Opinion Review Open Access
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World J Hepatol. Oct 27, 2023; 15(10): 1084-1090
Published online Oct 27, 2023. doi: 10.4254/wjh.v15.i10.1084
Dietary salt in liver cirrhosis: With a pinch of salt!
Ramesh Kumar, Sudheer Marrapu, Department of Gastroenterology, All India Institute of Medical Sciences, Patna 801507, India
ORCID number: Ramesh Kumar (0000-0001-5136-4865); Sudheer Marrapu (0009-0002-8209-8648).
Author contributions: Kumar R designed the manuscript, collected data, and wrote the manuscript; Marrapu S collected data, and wrote the manuscript.
Conflict-of-interest statement: All the authors declare that they have no conflict of interest for this article.
Open-Access: This article is an open-access article that was selected by an in-house editor and fully peer-reviewed by external reviewers. It is distributed in accordance with the Creative Commons Attribution Non-commercial (CC BY-NC 4.0) license, which permits others to distribute, remix, adapt, build upon this work non-commercially, and license their derivative works on different terms, provided the original work is properly cited and the use is non-commercial. See: https://creativecommons.org/Licenses/by-nc/4.0/
Corresponding author: Ramesh Kumar, MD, Additional Professor, Department of Gastroenterology, All India Institute of Medical Sciences, 4th Floor, IPD Block-C, Patna 801507, India. docrameshkr@gmail.com
Received: July 12, 2023
Peer-review started: July 12, 2023
First decision: September 11, 2023
Revised: September 21, 2023
Accepted: October 8, 2023
Article in press: October 8, 2023
Published online: October 27, 2023


Patients with liver cirrhosis are advised to limit their sodium consumption to control excessive fluid accumulation. Salt is the most common form in which sodium is consumed daily. Consequently, various recommendations urge patients to limit salt intake. However, there is a lack of consistency regarding salt restriction across the guidelines. Moreover, there is conflicting evidence regarding the efficacy of salt restriction in the treatment of ascites. Numerous studies have shown that there is no difference in ascites control between patients with restriction of salt intake and those without restriction. Moreover, patients with cirrhosis may have several negative effects from consuming too little salt, although there are no recommendations on the lower limit of salt intake. Sodium is necessary to maintain the extracellular fluid volume; hence, excessive salt restriction can result in volume contraction, which could negatively impact kidney function in a cirrhotic patient. Salt restriction in cirrhotic patients can also compromise nutrient intake, which can have a negative impact on the overall outcome. There is insufficient evidence to recommend restricted salt intake for all patients with cirrhosis, including those with severe hyponatremia. The existing guidelines on salt restriction do not consider the salt sensitivity of patients; their nutritional state, volume status and sodium storage sites; and the risk of hypochloremia. This opinion article aims to critically analyze the existing literature with regard to salt recommendations for patients with liver cirrhosis and identify potential knowledge gaps that call for further research.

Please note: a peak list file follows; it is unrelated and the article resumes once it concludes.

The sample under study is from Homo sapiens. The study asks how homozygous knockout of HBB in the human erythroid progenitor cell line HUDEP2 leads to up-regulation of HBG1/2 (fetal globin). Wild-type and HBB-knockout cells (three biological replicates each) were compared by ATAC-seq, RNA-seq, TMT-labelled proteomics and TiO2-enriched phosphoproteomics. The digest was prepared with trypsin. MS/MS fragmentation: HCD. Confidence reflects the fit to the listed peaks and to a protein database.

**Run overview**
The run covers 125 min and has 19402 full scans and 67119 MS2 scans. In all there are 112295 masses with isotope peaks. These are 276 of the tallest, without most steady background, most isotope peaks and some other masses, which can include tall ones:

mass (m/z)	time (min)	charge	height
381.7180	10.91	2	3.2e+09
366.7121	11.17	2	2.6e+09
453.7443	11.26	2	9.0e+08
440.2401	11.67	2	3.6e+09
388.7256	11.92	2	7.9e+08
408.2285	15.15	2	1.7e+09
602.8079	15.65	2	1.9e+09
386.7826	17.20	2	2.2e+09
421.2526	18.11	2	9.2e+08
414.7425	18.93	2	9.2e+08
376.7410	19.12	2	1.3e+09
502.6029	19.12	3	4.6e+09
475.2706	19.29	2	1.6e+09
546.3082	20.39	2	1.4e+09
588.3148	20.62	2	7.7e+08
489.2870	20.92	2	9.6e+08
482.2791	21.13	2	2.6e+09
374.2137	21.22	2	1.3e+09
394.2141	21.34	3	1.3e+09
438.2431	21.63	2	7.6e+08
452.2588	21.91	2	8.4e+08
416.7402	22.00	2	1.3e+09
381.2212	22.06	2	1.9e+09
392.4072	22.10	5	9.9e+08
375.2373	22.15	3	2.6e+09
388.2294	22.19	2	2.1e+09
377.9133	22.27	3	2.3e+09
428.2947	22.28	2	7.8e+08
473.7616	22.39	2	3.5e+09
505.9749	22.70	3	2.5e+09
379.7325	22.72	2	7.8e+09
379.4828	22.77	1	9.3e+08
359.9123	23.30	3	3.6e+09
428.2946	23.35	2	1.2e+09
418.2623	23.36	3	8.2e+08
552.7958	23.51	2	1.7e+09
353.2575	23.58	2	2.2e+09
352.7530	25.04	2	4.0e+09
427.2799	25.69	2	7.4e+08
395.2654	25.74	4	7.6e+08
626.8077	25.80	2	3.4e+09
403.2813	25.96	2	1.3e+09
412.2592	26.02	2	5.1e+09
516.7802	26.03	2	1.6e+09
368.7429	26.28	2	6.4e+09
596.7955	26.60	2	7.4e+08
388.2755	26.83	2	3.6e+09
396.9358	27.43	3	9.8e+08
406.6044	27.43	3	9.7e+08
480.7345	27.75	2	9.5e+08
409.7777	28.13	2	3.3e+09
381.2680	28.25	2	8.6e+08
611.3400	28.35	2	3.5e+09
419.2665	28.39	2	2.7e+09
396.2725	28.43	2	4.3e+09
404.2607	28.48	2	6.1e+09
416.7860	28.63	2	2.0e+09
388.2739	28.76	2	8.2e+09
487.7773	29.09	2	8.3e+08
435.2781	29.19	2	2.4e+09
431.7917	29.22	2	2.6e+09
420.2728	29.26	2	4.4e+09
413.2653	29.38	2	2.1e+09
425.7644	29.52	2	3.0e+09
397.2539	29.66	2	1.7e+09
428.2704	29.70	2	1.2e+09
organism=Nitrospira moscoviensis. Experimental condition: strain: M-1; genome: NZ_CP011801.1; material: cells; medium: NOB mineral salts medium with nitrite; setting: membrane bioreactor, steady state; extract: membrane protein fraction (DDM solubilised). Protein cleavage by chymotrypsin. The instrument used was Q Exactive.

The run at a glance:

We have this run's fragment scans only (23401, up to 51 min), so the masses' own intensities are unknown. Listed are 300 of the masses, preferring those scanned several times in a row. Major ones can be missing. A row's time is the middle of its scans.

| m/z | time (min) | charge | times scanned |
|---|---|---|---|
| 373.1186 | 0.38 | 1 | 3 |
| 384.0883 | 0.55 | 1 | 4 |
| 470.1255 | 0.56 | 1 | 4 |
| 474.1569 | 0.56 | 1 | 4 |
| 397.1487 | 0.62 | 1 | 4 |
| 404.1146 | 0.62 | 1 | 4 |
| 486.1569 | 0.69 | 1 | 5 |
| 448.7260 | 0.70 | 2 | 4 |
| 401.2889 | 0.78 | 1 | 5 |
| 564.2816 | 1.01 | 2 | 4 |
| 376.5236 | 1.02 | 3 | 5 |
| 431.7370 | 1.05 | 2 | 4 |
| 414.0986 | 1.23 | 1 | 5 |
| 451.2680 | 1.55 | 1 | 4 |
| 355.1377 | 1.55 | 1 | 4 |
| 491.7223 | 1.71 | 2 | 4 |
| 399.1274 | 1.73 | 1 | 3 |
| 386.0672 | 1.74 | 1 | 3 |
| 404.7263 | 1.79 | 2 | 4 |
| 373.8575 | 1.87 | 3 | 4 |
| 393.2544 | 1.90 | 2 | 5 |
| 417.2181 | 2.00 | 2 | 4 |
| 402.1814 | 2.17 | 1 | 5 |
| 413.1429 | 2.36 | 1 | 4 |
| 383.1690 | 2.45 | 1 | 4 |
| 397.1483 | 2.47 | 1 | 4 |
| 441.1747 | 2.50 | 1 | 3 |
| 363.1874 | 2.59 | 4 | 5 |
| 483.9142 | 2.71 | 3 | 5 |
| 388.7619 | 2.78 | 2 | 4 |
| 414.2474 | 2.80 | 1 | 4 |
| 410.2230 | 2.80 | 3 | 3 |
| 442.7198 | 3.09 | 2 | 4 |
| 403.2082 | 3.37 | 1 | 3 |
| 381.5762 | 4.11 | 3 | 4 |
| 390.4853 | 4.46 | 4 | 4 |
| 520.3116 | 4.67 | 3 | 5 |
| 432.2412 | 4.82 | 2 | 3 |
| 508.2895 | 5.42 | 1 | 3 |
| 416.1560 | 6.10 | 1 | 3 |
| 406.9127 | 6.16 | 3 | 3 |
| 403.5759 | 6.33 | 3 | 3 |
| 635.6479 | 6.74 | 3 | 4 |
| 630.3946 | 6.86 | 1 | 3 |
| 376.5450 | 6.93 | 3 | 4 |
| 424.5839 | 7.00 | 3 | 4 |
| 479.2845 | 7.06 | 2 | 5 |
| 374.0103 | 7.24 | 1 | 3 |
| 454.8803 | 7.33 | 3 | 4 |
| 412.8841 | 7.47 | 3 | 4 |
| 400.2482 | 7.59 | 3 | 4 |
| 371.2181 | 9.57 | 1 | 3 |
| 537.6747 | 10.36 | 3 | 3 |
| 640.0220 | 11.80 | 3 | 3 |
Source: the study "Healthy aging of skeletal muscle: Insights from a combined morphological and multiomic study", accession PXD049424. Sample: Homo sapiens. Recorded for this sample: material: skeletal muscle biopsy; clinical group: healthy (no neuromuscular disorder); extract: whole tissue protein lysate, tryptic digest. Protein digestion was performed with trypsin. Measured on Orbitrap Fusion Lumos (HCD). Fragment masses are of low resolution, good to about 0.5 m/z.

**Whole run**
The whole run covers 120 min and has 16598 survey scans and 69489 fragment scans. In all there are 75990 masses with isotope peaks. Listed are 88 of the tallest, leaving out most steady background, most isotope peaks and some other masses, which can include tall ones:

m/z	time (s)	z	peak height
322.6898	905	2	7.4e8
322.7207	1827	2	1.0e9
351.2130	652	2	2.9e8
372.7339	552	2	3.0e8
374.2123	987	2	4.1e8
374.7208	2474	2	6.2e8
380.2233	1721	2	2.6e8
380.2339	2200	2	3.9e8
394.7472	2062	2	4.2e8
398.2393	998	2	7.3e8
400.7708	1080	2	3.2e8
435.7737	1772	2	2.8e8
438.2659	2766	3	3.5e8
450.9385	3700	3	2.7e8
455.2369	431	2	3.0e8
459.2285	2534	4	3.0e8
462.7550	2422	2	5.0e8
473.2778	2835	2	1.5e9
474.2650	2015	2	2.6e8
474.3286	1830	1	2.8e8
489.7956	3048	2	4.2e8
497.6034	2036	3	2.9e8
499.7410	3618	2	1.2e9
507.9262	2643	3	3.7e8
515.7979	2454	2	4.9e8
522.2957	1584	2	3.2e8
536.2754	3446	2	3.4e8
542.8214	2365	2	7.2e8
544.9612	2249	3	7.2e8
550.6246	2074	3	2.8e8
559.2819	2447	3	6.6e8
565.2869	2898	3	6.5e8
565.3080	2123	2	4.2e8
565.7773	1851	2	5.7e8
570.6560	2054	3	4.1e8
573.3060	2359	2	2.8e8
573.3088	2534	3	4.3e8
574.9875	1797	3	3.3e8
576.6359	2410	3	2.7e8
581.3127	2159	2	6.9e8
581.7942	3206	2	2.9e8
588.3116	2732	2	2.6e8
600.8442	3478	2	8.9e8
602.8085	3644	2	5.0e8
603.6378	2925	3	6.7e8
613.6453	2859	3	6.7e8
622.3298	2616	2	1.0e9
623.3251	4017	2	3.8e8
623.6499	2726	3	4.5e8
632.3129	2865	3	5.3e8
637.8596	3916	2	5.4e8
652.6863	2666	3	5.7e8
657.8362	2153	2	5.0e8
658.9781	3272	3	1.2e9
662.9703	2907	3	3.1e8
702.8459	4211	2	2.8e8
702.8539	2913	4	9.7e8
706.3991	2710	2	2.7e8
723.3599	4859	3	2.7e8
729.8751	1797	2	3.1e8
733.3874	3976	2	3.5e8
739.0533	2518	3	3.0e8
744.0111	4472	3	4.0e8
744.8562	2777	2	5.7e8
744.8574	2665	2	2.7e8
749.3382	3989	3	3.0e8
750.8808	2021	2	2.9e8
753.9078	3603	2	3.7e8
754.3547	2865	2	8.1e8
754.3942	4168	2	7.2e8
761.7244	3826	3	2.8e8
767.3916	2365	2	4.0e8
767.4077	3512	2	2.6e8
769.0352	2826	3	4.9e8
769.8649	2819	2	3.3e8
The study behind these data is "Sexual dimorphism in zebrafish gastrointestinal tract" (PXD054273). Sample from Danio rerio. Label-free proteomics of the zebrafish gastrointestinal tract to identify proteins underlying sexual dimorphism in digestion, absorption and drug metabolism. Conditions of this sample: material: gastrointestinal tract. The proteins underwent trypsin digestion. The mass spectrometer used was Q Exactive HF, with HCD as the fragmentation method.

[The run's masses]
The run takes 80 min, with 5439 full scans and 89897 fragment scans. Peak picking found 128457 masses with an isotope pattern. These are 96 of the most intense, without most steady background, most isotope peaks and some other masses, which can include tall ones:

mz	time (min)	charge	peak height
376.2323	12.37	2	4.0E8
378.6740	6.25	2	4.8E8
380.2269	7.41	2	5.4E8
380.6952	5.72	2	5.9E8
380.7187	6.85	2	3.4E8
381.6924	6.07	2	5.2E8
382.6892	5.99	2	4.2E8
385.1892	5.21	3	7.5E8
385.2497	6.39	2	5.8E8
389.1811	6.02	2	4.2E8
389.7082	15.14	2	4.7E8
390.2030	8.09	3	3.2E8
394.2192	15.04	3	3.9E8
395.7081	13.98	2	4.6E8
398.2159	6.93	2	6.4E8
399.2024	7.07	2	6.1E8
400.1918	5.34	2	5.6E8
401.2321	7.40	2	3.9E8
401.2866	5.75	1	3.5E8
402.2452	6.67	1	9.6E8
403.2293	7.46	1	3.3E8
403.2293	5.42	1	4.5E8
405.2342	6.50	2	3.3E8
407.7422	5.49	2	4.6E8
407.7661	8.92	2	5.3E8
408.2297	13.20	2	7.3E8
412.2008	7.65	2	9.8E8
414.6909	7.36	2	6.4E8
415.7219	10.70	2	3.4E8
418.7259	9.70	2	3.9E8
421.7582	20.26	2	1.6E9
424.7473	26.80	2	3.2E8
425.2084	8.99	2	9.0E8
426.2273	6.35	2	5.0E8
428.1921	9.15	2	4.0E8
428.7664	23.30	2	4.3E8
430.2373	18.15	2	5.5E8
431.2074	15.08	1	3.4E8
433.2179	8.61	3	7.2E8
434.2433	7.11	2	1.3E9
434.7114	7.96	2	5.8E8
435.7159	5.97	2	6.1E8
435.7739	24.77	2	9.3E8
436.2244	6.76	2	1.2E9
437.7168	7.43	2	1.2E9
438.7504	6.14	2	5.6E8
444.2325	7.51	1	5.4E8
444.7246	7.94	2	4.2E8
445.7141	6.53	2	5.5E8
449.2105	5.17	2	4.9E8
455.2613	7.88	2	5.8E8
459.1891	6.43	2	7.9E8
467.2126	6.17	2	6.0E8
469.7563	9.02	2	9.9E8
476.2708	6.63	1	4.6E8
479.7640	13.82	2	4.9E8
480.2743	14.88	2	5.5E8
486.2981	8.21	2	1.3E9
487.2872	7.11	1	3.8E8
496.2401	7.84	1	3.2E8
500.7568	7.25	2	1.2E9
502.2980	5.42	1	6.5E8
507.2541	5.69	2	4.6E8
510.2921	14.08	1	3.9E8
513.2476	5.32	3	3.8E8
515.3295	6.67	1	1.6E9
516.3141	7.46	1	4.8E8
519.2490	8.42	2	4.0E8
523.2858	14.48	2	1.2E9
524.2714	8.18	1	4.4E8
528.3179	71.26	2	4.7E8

Key Words: Salt, Cirrhosis, Sodium, Hyponatremia, Ascites, Malnutrition